This report provides the results of a detailed Level II analysis of scour potential at structure
GRAFTH00010020 on Town Highway 1 crossing the Saxtons River, Grafton, Vermont
(figures 1–8). A Level II study is a basic engineering analysis of the site, including a
quantitative analysis of stream stability and scour (U.S. Department of Transportation,
1993). Results of a Level I scour investigation also are included in Appendix E of this
report. A Level I investigation provides a qualitative geomorphic characterization of the
study site. Information on the bridge, gleaned from Vermont Agency of Transportation
(VTAOT) files, was compiled prior to conducting Level I and Level II analyses and is
found in Appendix D.
The site is in the New England Upland section of the New England physiographic province
in southeastern Vermont. The 33.9-mi2
drainage area is in a predominantly rural and
forested basin. In the vicinity of the study site, the surface cover is forest upstream of the
bridge and shrub and brush downstream.
In the study area, the Saxtons River has an incised, sinuous channel with a slope of
approximately 0.01 ft/ft, an average channel top width of 97 ft and an average bank height
of 2 ft. The predominant channel bed material is gravel with a median grain size (D50) of
58.6 mm (0.192 ft). The geomorphic assessment at the time of the Level I and Level II site
visit on August 21, 1996, indicated that the reach was laterally unstable due to distinctive
cut bank development on the upstream right bank and point bar development on the
upstream left bank and downstream right bank.
The Town Highway 1 crossing of the Saxtons River is a 191-ft-long, two-lane bridge
consisting of three steel-beam spans (Vermont Agency of Transportation, written
communication, March 29, 1995). The bridge is supported by vertical, concrete abutments
with spill-through embankments and two piers. The channel is skewed approximately 40
degrees to the opening. The opening-skew-to-roadway is 45 degrees in the VTAOT records
but measured 50 degrees from surveyed points.
The scour protection measures at the site were type-1 stone fill (less than 12 inches
diameter) on the left abutment, type-2 stone fill (less than 36 inches diameter) on the right
abutment and downstream right bank, and a stone wall is noted on the left bank
downstream. Additional details describing conditions at the site are included in the Level II
Summary and Appendices D and E.
Scour depths and recommended rock rip-rap sizes were computed using the general
guidelines described in Hydraulic Engineering Circular 18 (Richardson and others, 1995).
Total scour at a highway crossing is comprised of three components: 1) long-term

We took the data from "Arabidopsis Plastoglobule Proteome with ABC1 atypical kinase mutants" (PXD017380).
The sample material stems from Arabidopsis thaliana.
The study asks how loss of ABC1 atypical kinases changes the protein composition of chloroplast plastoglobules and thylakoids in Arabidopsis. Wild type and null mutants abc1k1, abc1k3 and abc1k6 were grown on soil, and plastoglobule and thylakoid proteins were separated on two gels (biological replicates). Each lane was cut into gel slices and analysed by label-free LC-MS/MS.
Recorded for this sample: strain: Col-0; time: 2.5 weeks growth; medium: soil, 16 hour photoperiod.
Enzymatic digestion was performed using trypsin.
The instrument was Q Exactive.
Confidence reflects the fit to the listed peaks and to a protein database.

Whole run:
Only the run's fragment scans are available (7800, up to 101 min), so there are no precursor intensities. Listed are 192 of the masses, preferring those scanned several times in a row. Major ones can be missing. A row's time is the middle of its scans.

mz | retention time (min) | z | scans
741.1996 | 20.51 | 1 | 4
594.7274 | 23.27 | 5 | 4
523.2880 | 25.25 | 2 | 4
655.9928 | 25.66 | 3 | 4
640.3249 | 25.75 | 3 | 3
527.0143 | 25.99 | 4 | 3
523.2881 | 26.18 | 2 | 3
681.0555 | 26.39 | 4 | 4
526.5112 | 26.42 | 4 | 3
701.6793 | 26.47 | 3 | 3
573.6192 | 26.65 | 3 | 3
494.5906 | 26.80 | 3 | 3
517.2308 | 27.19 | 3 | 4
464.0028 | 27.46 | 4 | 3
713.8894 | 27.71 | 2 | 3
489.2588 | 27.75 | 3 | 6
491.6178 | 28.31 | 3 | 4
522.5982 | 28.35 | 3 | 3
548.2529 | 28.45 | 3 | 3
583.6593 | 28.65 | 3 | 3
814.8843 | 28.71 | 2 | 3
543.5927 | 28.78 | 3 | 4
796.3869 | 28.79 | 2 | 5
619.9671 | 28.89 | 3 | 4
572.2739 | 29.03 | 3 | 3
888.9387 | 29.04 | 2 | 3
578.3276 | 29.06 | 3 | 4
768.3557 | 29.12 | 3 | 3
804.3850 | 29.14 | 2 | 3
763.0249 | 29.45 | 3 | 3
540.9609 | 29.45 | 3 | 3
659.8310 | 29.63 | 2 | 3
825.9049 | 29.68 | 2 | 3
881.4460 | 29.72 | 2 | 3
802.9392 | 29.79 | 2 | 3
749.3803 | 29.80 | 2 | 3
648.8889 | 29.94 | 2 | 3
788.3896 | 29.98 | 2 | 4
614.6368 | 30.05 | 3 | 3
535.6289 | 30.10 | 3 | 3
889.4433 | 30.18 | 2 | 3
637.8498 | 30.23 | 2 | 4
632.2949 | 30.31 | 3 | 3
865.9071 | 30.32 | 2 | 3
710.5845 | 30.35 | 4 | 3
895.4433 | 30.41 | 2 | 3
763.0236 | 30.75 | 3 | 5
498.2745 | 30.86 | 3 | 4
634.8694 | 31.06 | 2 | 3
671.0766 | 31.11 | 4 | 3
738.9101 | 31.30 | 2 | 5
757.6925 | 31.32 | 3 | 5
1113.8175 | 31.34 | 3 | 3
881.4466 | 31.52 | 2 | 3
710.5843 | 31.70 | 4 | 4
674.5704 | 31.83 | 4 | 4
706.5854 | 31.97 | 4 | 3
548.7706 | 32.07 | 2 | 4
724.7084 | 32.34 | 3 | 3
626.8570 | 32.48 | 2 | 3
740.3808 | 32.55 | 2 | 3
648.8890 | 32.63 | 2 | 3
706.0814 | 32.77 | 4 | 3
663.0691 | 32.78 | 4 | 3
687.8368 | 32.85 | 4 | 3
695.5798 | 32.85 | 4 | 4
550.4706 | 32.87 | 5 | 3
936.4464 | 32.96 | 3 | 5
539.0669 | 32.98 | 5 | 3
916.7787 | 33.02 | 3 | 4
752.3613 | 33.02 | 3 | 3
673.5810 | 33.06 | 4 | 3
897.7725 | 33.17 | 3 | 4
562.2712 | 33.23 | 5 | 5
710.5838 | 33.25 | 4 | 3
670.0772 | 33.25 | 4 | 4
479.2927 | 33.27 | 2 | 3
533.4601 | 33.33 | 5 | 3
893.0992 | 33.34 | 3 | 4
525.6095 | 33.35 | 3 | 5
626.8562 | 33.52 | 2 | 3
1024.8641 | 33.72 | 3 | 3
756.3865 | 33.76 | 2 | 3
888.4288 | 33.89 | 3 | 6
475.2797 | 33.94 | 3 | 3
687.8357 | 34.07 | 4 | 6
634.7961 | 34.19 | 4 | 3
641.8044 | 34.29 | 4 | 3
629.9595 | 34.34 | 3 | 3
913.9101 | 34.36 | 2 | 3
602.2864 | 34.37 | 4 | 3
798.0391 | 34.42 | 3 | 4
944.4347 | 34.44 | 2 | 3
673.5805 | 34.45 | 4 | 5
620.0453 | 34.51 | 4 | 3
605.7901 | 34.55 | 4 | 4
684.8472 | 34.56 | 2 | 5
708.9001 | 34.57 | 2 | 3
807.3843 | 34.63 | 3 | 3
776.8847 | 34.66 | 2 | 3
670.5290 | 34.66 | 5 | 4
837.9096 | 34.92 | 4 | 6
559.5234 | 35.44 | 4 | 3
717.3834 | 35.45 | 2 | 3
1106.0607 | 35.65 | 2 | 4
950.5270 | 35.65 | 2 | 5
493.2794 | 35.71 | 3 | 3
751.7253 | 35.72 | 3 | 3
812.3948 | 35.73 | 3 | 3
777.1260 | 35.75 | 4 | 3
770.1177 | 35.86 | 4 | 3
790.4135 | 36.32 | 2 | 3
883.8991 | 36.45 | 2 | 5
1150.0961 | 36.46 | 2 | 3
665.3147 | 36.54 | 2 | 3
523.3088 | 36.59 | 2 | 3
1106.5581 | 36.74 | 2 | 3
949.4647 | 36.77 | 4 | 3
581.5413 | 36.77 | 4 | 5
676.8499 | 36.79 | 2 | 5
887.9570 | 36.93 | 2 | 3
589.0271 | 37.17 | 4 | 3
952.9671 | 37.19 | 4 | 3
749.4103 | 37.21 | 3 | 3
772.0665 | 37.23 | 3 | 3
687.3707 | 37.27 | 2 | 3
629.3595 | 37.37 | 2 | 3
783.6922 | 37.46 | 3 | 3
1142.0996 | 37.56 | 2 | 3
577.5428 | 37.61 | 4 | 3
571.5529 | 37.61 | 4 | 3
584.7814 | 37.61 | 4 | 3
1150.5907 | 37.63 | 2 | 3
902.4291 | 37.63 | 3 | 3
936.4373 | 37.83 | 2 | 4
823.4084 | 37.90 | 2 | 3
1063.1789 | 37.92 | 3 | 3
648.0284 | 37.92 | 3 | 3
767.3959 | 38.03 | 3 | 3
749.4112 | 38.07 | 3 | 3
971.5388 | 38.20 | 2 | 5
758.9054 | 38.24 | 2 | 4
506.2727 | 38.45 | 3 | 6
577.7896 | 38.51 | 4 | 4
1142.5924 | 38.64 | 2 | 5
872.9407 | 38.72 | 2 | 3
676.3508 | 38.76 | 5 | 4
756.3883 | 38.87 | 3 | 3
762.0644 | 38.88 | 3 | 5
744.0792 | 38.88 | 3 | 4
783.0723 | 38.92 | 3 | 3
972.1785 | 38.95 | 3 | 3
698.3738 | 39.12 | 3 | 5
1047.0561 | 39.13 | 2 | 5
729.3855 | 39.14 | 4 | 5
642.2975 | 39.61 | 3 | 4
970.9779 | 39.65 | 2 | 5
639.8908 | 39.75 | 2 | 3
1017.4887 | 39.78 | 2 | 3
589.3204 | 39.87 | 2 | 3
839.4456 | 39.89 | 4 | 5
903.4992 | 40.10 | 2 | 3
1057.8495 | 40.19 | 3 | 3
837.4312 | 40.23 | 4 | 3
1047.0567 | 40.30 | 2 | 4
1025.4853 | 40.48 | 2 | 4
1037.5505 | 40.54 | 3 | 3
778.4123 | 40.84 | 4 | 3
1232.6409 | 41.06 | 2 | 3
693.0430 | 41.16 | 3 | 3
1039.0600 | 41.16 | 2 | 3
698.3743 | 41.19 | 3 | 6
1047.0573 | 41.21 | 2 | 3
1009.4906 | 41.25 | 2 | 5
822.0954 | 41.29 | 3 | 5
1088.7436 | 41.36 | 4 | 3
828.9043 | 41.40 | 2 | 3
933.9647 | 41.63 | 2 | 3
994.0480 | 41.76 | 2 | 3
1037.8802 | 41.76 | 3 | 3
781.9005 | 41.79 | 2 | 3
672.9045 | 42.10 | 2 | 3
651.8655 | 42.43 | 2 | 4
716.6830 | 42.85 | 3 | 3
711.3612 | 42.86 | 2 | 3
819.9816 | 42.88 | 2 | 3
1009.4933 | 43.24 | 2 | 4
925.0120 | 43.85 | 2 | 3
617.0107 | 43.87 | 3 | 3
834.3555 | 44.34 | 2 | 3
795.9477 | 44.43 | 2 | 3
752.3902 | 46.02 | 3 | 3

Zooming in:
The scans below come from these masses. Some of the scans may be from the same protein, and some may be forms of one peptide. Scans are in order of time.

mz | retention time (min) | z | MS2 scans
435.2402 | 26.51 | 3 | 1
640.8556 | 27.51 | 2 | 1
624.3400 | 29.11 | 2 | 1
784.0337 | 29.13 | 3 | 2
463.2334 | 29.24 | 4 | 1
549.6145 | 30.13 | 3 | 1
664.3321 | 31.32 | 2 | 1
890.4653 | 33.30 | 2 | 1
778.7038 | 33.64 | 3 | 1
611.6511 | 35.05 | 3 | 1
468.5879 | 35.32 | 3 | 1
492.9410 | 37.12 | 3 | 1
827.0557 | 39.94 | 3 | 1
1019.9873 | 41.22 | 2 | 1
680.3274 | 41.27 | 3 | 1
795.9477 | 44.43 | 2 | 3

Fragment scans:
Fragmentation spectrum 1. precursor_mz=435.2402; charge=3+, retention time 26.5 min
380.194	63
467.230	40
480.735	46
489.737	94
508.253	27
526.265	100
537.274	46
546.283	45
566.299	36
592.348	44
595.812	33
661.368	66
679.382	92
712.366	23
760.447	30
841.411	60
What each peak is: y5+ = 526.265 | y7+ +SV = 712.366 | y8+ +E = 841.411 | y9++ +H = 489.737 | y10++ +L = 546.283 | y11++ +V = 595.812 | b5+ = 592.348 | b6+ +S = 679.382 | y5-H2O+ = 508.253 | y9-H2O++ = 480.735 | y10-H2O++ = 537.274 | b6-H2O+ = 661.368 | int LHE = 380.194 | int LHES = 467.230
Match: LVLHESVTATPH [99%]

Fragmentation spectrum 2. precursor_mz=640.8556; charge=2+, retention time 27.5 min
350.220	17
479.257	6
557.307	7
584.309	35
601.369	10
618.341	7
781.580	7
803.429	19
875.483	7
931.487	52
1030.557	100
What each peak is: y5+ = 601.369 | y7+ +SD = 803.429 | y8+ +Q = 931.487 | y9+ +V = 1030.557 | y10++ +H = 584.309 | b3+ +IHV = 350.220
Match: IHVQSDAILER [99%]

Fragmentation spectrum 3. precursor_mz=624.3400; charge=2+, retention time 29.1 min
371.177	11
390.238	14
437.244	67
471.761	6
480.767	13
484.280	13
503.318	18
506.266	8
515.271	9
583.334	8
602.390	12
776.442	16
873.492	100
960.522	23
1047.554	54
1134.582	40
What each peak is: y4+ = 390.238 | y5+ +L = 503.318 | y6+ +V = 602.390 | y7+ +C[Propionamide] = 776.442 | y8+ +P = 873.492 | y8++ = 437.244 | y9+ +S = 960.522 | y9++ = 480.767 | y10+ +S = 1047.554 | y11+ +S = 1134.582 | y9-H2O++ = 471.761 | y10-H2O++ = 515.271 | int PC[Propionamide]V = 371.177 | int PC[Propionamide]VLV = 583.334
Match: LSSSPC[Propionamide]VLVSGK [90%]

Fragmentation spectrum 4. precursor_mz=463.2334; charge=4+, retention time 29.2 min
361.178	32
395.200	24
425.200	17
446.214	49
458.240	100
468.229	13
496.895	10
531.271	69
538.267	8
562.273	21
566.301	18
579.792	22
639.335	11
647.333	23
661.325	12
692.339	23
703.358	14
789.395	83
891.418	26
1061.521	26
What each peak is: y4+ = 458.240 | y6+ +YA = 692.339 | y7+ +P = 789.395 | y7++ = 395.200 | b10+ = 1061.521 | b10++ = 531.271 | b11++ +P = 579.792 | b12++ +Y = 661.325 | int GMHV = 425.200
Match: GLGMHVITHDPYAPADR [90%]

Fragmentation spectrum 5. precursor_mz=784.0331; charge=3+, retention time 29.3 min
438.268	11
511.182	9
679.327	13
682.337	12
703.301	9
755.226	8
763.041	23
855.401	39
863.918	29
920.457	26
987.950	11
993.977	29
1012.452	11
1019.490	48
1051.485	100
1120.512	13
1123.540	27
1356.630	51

streambed degradation; 2) contraction scour (due to accelerated flow caused by a reduction
in flow area at a bridge) and; 3) local scour (caused by accelerated flow around piers and
abutments). Total scour is the sum of the three components. Equations are available to
compute depths for contraction and local scour and a summary of the results of these
Contraction scour for all modelled flows ranged from 0.0 to 0.9 feet. The worst-case
contraction scour occurred at the 500-year discharge. Abutment scour ranged from 8.0 to
14.9 feet. The worst-case abutment scour occurred at the 500-year discharge for the right
abutment. There are two piers for which computed pier scour ranged from 8.7 to 26.0 feet.
The left and right piers in this report are presented as pier 1 and pier 2 respectively. The
worst-case pier scour occurred at pier 2 for the 500-year discharge. Additional information
on scour depths and depths to armoring are included in the section titled “Scour Results”.
Scoured-streambed elevations, based on the calculated scour depths, are presented in tables
1 and 2. A cross-section of the scour computed at the bridge is presented in figure 8. Scour
depths were calculated assuming an infinite depth of erosive material and a homogeneous
It is generally accepted that the Froehlich equation (abutment scour) gives “excessively
conservative estimates of scour depths” (Richardson and others, 1995, p. 47). Usually,
computed scour depths are evaluated in combination with other information including (but
not limited to) historical performance during flood events, the geomorphic stability
assessment, existing scour protection measures, and the results of the hydraulic analyses.
Therefore, scour depths adopted by VTAOT may differ from the computed values